Recombinant human insulin hit the drug stores 14 years ago,launched by Eli Lilly and Co. on July 5, 1983, under the trade nameHumulin. It was the first genetically engineered drug to reach themarket.
Then came Genentech Inc.'s human growth hormone (Protropin),rolled out in October 1985, followed a year later by Biogen's alphainterferon (trademarked Intron A by Schering-Plough Corp.).
Genentech unveiled its recombinant tissue plasminogen activator inOctober 1988 as Activase. Then came Amgen Inc.'s billion-dollarEpogen (human recombinant erythropoietin), approved by the FDAwith fanfare in June 1989.
This cascade of human-made human hormones put biotechnologyover the top in the 1980s _ decade of a new generation of miracledrugs. Each treats a different disease _ diabetes, dwarfism, heartattack, multiple sclerosis, anemia _ but all have one thing incommon: their injectable route of administration.
"Although largely effective," observed University of Chicagomolecular cardiologist Jeffrey Leiden, "such therapies are bothexpensive and inconvenient." He cited erythropoietin (EPO) as a casein point:
About 140,000 people in the U.S. produce too little of this blood-boosting hormone. Kidney dialysis patients and those who take AZTagainst HIV infection require two to three injections of EPO a weekfor their anemia, at a cost of about $8,000 a year. "Gene therapy,"Leiden said, "could replace those repeated treatments with a singleinjection."
All through the 1990s, gene therapists have been seeking and testingways to replace or reduce the needle as sole delivery device for theserecombinant compounds, most of which must be taken chronically orfrequently. Their viral vectors have so far proven inadequate, becausethey are a one-shot proposition that can't be re-administered.
"We had a new gene-transfer vector," Peter Hobart, director ofmolecular biology at Vical Inc. in San Diego, told BioWorld Today,"and Jeffrey Leiden sits on Vical's scientific advisory board."
Vical's plasmid, Hobart said, achieves its powerful gene delivery andexpression because "We went for simplicity; we stripped it of allunnecessary sequences, installed one of the strongest transcriptionpromoters known, that of cytomegalovirus, and did away with viralvectors to deliver this custom-built naked DNA."
Shooting Drug Genes Into Leg Muscles
Leiden and Hobart are co-senior authors of a paper in the currentProceedings of the National Academy of Sciences (PNAS), datedOct. 1, 1996. Its title: "Long-term expression of erythropoietin in thesystemic circulation of mice after intramuscular injection of aplasmid DNA vector."
Into the leg muscles of immune-deficient adult SCID mice, whichcan't reject foreign protein, they introduced their naked-DNAplasmid, loaded with human recombinant EPO genes, supplied as agift by Amgen, of Thousand Oaks, Calif. A normallyimmunocompetent strain of rodents got murine EPO DNA instead.
Both gene therapy packages stayed put in their safe-deposit muscle-cells, from which they pumped out a steady supply of EPO into theanimals' bloodstreams. The donor hormone did its job by markedlyraising the animals' hematocrit (red-blood-cell levels as a percent ofblood volume) from 48 pre-therapy to 64 at 45 days after.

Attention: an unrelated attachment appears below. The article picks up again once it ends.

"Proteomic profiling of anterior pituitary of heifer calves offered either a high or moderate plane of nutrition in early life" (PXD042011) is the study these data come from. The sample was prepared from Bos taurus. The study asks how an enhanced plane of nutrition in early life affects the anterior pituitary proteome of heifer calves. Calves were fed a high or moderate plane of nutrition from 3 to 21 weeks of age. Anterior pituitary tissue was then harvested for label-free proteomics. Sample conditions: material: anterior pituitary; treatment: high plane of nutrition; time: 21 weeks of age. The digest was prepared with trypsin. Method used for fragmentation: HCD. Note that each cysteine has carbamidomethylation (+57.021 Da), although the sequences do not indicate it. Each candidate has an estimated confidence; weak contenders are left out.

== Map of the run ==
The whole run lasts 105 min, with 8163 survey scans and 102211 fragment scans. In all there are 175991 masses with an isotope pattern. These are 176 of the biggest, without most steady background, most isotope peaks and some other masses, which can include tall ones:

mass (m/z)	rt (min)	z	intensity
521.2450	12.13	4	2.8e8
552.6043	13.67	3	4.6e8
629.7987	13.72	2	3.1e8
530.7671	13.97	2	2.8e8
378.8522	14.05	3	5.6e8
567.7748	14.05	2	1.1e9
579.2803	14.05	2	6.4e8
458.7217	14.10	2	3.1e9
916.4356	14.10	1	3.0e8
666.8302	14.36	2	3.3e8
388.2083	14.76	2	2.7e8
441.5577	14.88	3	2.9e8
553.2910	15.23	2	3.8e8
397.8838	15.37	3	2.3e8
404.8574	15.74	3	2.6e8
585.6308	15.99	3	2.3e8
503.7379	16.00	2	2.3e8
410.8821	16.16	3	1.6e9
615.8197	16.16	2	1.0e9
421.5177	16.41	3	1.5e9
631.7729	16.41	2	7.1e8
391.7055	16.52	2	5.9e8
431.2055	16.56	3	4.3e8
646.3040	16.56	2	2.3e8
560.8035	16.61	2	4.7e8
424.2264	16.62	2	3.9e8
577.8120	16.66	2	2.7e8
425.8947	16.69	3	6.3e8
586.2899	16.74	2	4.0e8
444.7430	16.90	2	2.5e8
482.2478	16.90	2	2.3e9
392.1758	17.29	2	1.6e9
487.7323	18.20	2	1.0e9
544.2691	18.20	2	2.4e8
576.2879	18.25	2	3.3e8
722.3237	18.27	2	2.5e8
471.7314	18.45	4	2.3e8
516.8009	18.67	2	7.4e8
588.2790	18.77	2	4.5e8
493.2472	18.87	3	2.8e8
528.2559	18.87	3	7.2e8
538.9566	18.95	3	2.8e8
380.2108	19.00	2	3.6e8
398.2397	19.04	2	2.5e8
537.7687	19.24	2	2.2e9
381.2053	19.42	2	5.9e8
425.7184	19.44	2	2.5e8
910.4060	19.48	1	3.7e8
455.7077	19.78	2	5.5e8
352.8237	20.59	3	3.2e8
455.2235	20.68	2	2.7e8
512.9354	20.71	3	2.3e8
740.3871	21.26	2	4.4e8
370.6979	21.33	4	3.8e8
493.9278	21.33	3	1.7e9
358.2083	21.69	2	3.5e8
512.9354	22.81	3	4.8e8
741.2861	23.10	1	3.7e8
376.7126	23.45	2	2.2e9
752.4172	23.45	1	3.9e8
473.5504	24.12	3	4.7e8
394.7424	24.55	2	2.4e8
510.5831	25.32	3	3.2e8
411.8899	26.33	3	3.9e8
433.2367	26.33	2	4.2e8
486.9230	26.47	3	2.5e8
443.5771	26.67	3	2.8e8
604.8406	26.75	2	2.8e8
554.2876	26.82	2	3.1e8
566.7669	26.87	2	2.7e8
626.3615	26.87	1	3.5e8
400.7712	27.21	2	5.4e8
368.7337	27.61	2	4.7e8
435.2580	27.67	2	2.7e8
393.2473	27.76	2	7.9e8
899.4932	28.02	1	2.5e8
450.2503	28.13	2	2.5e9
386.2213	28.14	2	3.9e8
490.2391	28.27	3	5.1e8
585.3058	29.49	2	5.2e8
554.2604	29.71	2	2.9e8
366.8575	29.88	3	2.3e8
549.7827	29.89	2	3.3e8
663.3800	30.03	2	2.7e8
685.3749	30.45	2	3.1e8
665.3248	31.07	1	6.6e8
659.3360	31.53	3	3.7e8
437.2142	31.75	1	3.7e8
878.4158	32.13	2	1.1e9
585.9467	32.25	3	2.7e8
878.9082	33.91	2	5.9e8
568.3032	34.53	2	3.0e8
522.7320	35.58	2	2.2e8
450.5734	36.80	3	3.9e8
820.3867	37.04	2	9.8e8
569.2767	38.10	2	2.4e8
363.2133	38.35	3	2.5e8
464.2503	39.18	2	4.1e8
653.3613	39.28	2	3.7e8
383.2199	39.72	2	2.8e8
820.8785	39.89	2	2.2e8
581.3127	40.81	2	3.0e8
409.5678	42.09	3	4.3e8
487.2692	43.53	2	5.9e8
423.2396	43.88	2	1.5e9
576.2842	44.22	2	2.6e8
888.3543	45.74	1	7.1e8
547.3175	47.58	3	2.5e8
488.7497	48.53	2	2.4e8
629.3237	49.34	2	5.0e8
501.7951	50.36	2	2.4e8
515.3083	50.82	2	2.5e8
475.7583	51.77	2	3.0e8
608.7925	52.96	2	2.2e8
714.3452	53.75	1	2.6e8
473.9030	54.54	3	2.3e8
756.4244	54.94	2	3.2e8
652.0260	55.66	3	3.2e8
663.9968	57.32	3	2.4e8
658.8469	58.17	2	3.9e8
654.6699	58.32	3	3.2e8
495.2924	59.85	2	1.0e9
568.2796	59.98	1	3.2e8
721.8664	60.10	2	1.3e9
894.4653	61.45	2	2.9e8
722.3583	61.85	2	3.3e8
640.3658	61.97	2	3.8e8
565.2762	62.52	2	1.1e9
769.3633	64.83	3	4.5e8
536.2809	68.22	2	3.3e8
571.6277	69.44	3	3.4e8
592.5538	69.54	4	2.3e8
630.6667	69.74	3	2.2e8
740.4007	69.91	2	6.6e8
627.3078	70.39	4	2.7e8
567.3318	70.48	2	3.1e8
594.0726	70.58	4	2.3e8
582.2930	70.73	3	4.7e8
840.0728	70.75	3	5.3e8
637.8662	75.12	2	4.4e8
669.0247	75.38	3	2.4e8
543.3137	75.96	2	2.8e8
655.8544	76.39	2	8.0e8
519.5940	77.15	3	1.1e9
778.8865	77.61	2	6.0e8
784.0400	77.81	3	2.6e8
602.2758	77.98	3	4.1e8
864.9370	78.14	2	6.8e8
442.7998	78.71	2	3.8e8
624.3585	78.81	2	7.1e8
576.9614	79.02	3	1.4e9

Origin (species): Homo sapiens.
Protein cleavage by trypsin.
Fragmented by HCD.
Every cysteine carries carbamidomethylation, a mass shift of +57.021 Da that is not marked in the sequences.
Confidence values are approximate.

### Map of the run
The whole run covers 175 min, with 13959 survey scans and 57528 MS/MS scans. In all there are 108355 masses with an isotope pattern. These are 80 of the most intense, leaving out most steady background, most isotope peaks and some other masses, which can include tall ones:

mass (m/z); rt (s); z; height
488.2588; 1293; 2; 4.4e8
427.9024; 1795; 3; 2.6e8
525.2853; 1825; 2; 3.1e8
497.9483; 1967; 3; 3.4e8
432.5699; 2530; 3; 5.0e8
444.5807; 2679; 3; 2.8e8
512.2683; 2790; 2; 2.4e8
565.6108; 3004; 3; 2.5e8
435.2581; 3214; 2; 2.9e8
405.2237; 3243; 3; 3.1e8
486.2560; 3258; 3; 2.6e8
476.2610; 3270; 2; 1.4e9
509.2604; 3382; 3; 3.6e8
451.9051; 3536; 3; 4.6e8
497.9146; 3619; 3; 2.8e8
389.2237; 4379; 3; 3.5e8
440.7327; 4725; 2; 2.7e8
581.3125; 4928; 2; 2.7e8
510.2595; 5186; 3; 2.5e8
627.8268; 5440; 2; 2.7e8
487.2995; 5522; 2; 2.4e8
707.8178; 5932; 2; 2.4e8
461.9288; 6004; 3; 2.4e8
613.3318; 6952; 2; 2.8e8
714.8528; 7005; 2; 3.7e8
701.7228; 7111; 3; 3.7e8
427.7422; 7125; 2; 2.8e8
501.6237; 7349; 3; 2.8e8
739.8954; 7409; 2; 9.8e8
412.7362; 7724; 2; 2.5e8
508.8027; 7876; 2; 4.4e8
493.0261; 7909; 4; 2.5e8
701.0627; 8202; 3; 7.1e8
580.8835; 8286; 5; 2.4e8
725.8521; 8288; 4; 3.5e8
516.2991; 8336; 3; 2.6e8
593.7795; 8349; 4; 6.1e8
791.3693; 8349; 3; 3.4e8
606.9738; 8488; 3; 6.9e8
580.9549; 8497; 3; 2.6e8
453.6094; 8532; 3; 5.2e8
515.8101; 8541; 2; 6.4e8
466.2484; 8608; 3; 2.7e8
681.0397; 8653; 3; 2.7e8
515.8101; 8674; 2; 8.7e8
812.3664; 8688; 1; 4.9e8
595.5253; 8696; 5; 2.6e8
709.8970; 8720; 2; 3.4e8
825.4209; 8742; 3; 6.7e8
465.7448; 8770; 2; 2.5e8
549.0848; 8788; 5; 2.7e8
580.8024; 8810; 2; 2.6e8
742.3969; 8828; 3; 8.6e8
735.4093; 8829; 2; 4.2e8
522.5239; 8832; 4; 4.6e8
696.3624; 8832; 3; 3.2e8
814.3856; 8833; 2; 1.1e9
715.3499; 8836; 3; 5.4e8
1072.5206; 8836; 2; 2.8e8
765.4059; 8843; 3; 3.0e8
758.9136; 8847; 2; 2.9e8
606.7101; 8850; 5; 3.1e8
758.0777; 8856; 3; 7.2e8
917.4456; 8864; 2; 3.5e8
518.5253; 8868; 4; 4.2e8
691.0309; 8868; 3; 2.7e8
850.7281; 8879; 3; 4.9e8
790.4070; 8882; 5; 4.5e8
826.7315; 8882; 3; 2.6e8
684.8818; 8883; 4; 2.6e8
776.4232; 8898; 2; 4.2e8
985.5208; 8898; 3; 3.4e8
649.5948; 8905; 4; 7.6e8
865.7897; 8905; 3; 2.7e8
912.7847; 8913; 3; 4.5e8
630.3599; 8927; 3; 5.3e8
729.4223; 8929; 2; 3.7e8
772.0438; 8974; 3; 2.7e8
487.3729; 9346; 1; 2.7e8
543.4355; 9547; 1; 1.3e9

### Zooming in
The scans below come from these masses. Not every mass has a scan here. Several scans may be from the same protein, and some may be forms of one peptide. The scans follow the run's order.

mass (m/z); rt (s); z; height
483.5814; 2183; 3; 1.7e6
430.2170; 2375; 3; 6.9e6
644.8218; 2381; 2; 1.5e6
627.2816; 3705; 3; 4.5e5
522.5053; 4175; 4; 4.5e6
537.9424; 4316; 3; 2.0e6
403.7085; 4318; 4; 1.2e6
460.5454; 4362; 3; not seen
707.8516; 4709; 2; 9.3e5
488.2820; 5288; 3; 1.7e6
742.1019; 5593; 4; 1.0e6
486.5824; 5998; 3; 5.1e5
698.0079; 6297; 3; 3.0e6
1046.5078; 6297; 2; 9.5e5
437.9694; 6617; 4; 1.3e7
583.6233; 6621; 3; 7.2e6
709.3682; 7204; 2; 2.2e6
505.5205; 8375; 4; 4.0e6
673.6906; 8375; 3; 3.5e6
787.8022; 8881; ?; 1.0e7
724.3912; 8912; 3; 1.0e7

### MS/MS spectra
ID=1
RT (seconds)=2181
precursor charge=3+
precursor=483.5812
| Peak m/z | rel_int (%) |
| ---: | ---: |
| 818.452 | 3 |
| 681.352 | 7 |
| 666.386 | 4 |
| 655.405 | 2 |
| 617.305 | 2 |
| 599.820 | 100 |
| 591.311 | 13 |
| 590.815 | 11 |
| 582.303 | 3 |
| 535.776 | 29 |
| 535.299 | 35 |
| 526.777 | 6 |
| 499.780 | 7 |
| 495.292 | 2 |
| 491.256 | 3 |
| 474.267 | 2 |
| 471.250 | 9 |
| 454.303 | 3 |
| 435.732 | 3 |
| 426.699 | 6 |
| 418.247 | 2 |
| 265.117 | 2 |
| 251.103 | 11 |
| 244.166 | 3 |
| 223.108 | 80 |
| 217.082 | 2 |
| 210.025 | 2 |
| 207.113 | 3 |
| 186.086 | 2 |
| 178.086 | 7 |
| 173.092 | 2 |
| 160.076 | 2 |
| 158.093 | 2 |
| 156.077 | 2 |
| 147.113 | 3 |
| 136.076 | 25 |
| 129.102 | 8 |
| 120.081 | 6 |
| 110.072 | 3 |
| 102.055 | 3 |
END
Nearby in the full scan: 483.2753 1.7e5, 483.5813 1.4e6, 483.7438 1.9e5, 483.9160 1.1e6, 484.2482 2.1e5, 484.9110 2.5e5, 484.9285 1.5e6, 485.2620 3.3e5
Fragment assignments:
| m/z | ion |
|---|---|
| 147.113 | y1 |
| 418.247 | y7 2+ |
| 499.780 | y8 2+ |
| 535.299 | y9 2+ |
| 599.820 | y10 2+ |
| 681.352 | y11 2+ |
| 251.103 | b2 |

A 300-microgram shot multiplied serum-EPO levels five-fold, andtemporarily boosted hematocrit levels to 79, before declining to asteady 64.
What's more, the gene therapy system kept right on going. Last May,as reported in PNAS, the plasmid was still working after 90 days.Since then, Hobart said, "in some of our recipient animals, it's outpast one year." But he added: "Some do, some don't. We're stillignorant as to why." He added, "But this is a very nice demonstrationproject."
Leiden pointed out that, "This is the first demonstration that aninjected gene, without a viral delivery system, could produce andsecrete enough protein into the blood stream to make a clinicaldifference, and keep doing it indefinitely." He added, "If thistechnique works as well in human trials _ expected to begin nextyear _ it could drastically reduce the need for erythropoietin."
Lowering The Bar To Patient Studies
Amgen's Epogen generated some $2.6 billion in sales worldwide lastyear, $885 million of it in the U.S. (See BioWorld Today, July 26,1996, p. 1.)
"Before this approach is feasible for human therapy," Leiden pointedout in his PNAS article, "several important issues remain to beaddressed." These hurdles include:
* raising the plasmid's uptake or expression efficiency, asextrapolating the DNA dose from mouse to man at present doseswould entail hiking the dollop of naked DNA 2,800 times.
* A way around this weighty obstacle would be to increase the half-life of the recombinant proteins in the patient's systemic circulation.
* Finally, a way must be found to regulate DNA expression afterinjection of the plasmid, particularly for chronic diseases such asinsulin-dependent diabetes, and hemophilia, which requires repeatedtransfusions of blood-clotting factors.
"As we reported last month to a Cold Spring Harbor symposium,"Hobart said, "we continue to dose the mice with plasmid. It showsthat re-administration brings EPO expression back up again,something the viral vectors don't do."
En route to clearing these therapeutic roadblocks, Hobart suggested,"It will be important to test our system in larger animals _ dogs, cats,rabbits, primates _ to determine the optimum relationship betweenDNA dose and recipient's body weight. We don't know yet," hecontinued; "It's still a question mark, but we'd like to think that it'snot proportional, because we're delivering a hormone, which is activeat very low doses."
Besides EPO, Hobart concluded, "our approach should work withseveral other recombinant hormones, such as leptin, insulin, growthhormone, as well as cytokines such as interferon. All of the above arecandidates." n
-- David N. Leff Science Editor
(c) 1997 American Health Consultants. All rights reserved.